Jet lag panacea?

For travelers the world over, especially frequent world travelers, jet-lag has been an enduring and unwelcome phenomenon for decades. But there could be a solution or at least a significant palliative that researchers have come up with to combat the problem.

The Los Angeles Times has a report headlined " New drug may put jet lag to rest". The newspaper says that "an experimental drug that mimics the effects of the hormone melatonin can reset the body's circadian rhythms, bringing relief to jet-lagged travelers and night-shift workers. A study of 450 people who were subjected to simulated jet lag in a sleep laboratory, a team from Brigham and Women's Hospital in Boston found that the drug restored near normal sleep the first night it was used". Most interestingly "there were no aftereffects from the drug, minimal side effects, and people who took it performed normally the next day".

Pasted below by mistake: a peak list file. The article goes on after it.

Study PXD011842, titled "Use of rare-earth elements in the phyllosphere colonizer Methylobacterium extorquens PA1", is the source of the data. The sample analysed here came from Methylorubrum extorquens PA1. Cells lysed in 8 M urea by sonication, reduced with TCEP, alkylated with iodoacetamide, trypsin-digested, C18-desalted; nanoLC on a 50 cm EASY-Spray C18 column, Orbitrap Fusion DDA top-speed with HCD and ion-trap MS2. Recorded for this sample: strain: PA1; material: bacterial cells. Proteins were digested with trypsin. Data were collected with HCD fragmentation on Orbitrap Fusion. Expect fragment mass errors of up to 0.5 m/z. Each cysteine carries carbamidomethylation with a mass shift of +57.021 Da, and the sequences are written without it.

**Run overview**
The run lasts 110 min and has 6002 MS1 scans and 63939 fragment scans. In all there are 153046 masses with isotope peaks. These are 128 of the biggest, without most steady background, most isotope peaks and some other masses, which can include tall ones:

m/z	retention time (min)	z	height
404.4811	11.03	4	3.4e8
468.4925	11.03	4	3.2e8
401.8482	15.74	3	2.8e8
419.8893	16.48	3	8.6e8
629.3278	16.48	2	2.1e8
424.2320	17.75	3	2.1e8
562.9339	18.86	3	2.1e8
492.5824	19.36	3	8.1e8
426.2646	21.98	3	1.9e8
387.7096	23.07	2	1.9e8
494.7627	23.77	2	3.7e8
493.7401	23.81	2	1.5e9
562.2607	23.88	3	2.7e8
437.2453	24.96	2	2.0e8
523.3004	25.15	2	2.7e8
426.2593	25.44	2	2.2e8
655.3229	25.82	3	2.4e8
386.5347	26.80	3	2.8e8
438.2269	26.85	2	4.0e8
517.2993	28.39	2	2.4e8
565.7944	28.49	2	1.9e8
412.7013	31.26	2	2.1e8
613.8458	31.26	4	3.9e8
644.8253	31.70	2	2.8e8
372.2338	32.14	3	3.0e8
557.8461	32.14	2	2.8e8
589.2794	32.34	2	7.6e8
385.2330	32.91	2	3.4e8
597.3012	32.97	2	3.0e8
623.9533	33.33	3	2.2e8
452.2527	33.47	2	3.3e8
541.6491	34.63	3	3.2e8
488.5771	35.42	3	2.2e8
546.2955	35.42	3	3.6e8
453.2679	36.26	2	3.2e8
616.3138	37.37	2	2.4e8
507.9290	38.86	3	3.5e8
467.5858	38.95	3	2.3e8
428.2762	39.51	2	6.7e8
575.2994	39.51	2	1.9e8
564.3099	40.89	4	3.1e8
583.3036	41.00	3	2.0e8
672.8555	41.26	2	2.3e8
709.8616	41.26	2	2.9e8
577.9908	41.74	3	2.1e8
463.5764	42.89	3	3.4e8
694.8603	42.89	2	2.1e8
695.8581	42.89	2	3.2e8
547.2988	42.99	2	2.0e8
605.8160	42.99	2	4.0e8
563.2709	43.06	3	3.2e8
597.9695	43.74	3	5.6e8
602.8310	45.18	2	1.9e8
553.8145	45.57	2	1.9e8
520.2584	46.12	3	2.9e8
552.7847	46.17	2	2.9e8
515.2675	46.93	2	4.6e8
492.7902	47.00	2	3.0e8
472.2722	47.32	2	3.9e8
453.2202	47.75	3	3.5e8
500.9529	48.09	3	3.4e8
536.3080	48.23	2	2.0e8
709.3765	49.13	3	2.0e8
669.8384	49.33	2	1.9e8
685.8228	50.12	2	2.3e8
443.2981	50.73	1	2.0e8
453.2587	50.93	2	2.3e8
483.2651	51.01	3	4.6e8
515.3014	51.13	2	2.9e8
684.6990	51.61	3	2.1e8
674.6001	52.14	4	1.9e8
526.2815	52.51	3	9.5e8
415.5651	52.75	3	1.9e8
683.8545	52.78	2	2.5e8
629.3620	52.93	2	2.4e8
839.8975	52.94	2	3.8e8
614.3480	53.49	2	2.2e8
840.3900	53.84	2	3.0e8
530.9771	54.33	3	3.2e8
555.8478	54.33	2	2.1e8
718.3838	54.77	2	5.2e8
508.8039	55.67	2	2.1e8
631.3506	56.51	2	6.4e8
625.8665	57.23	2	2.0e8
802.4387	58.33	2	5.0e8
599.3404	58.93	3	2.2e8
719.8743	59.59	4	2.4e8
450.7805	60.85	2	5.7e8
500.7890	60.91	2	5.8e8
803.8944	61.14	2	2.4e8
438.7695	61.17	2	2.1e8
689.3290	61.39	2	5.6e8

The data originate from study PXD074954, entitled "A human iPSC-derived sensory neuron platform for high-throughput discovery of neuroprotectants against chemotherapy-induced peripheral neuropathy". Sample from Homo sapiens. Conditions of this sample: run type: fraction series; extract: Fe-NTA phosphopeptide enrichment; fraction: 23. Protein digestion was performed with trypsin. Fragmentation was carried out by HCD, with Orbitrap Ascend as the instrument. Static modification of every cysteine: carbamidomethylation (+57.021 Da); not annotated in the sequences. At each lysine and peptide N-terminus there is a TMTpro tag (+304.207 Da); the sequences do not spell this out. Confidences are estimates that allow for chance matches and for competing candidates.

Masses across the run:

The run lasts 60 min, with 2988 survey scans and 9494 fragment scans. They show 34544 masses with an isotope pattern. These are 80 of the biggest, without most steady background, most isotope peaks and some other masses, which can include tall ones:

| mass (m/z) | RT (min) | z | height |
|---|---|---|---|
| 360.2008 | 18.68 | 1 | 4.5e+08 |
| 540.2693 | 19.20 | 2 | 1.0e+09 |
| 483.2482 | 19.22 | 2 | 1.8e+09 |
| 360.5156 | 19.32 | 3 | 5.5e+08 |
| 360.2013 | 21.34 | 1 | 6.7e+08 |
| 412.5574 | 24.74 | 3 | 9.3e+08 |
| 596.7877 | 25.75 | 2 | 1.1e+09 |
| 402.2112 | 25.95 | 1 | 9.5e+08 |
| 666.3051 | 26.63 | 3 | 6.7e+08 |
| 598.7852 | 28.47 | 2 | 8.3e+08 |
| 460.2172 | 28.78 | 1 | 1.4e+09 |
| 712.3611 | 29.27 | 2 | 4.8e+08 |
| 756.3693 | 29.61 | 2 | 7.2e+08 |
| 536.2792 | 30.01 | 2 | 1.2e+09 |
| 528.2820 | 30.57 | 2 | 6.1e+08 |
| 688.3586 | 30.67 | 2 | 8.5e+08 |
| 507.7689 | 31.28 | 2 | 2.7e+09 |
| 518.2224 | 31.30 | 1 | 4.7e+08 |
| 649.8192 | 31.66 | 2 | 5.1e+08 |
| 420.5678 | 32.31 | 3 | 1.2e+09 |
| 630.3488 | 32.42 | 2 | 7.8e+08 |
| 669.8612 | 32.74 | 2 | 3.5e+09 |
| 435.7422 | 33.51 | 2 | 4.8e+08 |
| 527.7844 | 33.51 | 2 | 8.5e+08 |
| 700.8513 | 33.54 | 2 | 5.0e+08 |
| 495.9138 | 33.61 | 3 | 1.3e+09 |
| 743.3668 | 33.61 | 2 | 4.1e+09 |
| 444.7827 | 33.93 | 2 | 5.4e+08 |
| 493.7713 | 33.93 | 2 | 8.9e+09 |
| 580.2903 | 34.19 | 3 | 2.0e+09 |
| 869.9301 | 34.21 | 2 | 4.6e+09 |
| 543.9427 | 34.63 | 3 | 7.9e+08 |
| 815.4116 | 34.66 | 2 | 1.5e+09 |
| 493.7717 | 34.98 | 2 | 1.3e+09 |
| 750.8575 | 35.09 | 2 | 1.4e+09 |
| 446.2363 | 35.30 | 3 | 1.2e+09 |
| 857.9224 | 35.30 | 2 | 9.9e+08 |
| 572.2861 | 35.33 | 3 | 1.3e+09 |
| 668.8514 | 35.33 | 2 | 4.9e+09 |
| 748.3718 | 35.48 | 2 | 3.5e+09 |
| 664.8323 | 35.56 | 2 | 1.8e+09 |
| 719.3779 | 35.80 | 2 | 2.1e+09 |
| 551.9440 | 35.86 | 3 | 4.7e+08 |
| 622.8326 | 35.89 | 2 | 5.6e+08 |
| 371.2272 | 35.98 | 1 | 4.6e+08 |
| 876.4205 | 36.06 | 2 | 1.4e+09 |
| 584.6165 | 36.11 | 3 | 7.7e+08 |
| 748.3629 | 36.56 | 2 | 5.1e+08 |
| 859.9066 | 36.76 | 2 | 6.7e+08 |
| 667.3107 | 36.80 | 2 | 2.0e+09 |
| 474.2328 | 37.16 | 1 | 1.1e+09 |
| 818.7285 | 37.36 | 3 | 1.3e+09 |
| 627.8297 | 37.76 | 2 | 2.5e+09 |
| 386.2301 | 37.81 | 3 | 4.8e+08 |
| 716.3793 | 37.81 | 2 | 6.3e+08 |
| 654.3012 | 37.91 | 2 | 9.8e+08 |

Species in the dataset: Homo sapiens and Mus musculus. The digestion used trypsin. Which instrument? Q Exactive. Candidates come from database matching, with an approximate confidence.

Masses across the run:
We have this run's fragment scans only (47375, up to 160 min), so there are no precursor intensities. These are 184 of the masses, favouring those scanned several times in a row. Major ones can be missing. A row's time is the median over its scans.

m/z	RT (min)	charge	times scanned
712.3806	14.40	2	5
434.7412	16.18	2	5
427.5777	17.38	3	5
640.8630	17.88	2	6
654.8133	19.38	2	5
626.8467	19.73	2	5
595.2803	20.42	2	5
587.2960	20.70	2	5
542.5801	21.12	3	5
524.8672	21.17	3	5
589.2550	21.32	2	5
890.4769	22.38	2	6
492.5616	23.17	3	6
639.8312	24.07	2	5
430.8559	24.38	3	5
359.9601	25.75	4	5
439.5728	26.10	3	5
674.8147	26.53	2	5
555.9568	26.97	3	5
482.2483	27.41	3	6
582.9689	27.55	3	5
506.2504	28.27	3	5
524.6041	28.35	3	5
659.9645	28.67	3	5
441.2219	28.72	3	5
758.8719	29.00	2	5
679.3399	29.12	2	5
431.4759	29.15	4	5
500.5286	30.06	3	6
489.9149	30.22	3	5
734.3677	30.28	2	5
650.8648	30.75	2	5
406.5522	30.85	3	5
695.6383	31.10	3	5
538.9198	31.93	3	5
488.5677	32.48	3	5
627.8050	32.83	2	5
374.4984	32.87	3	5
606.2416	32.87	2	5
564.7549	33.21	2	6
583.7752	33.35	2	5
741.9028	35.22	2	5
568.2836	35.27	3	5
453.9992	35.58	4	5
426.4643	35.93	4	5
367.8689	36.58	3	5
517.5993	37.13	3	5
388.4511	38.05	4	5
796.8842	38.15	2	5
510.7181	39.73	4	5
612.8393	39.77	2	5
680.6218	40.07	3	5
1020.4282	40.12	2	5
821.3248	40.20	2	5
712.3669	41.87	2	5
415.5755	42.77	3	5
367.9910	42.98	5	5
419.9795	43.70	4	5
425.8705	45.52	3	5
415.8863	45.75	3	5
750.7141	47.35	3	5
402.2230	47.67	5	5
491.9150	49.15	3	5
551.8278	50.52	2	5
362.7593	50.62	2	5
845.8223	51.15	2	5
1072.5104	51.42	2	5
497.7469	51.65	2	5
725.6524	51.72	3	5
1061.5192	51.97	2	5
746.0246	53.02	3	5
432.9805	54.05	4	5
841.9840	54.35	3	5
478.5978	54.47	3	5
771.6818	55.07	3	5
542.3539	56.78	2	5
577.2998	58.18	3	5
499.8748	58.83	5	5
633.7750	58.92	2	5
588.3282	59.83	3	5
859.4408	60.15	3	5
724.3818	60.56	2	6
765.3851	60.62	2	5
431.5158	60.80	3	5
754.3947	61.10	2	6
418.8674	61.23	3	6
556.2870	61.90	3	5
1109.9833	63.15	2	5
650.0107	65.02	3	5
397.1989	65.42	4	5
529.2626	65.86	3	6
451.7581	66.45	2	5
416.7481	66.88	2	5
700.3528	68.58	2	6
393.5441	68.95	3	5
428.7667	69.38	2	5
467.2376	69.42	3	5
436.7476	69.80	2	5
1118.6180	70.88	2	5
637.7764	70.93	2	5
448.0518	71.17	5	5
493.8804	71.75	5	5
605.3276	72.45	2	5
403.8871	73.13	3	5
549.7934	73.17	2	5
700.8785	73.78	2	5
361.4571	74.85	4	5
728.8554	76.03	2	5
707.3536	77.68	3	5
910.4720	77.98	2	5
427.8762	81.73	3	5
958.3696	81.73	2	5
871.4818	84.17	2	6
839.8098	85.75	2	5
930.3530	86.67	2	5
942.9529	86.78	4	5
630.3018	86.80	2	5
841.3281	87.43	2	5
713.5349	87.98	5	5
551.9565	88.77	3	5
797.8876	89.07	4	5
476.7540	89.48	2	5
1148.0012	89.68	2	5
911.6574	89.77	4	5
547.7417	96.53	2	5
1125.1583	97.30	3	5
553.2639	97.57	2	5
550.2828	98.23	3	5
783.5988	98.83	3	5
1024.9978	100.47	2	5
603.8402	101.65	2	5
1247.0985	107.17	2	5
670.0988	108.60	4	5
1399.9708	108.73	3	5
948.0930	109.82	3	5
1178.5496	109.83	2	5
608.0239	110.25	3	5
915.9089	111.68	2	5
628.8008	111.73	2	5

If true the drug could bring about considerable relief for wearied travelers criss-crossing the globe. What the reports does not appear to cover is whether the supposedly harmful effects, including shortening of life spans, of trans-continental travel gleaned from earlier studies would be mitigated by the drug. Presumably, since the study's subjects "slept better" that aspect of the negatives of inter-national travel is minimized if not eliminated. 

Published by

Vijay Dandapani

Co-founder and president of a New York based hotel company for 24 years. Grew the firm to five hotels in Manhattan and also developed a greenfield project at MacArthur airport, New York. Speaker at numerous prestigious forums including Economy Hotels World Asia, Lodging Conference, NYU, Columbia University Real Estate Roundtable, Baruch College's Zicklin School and ALIS. President and ceo of New York City Hotel Association since January 2017.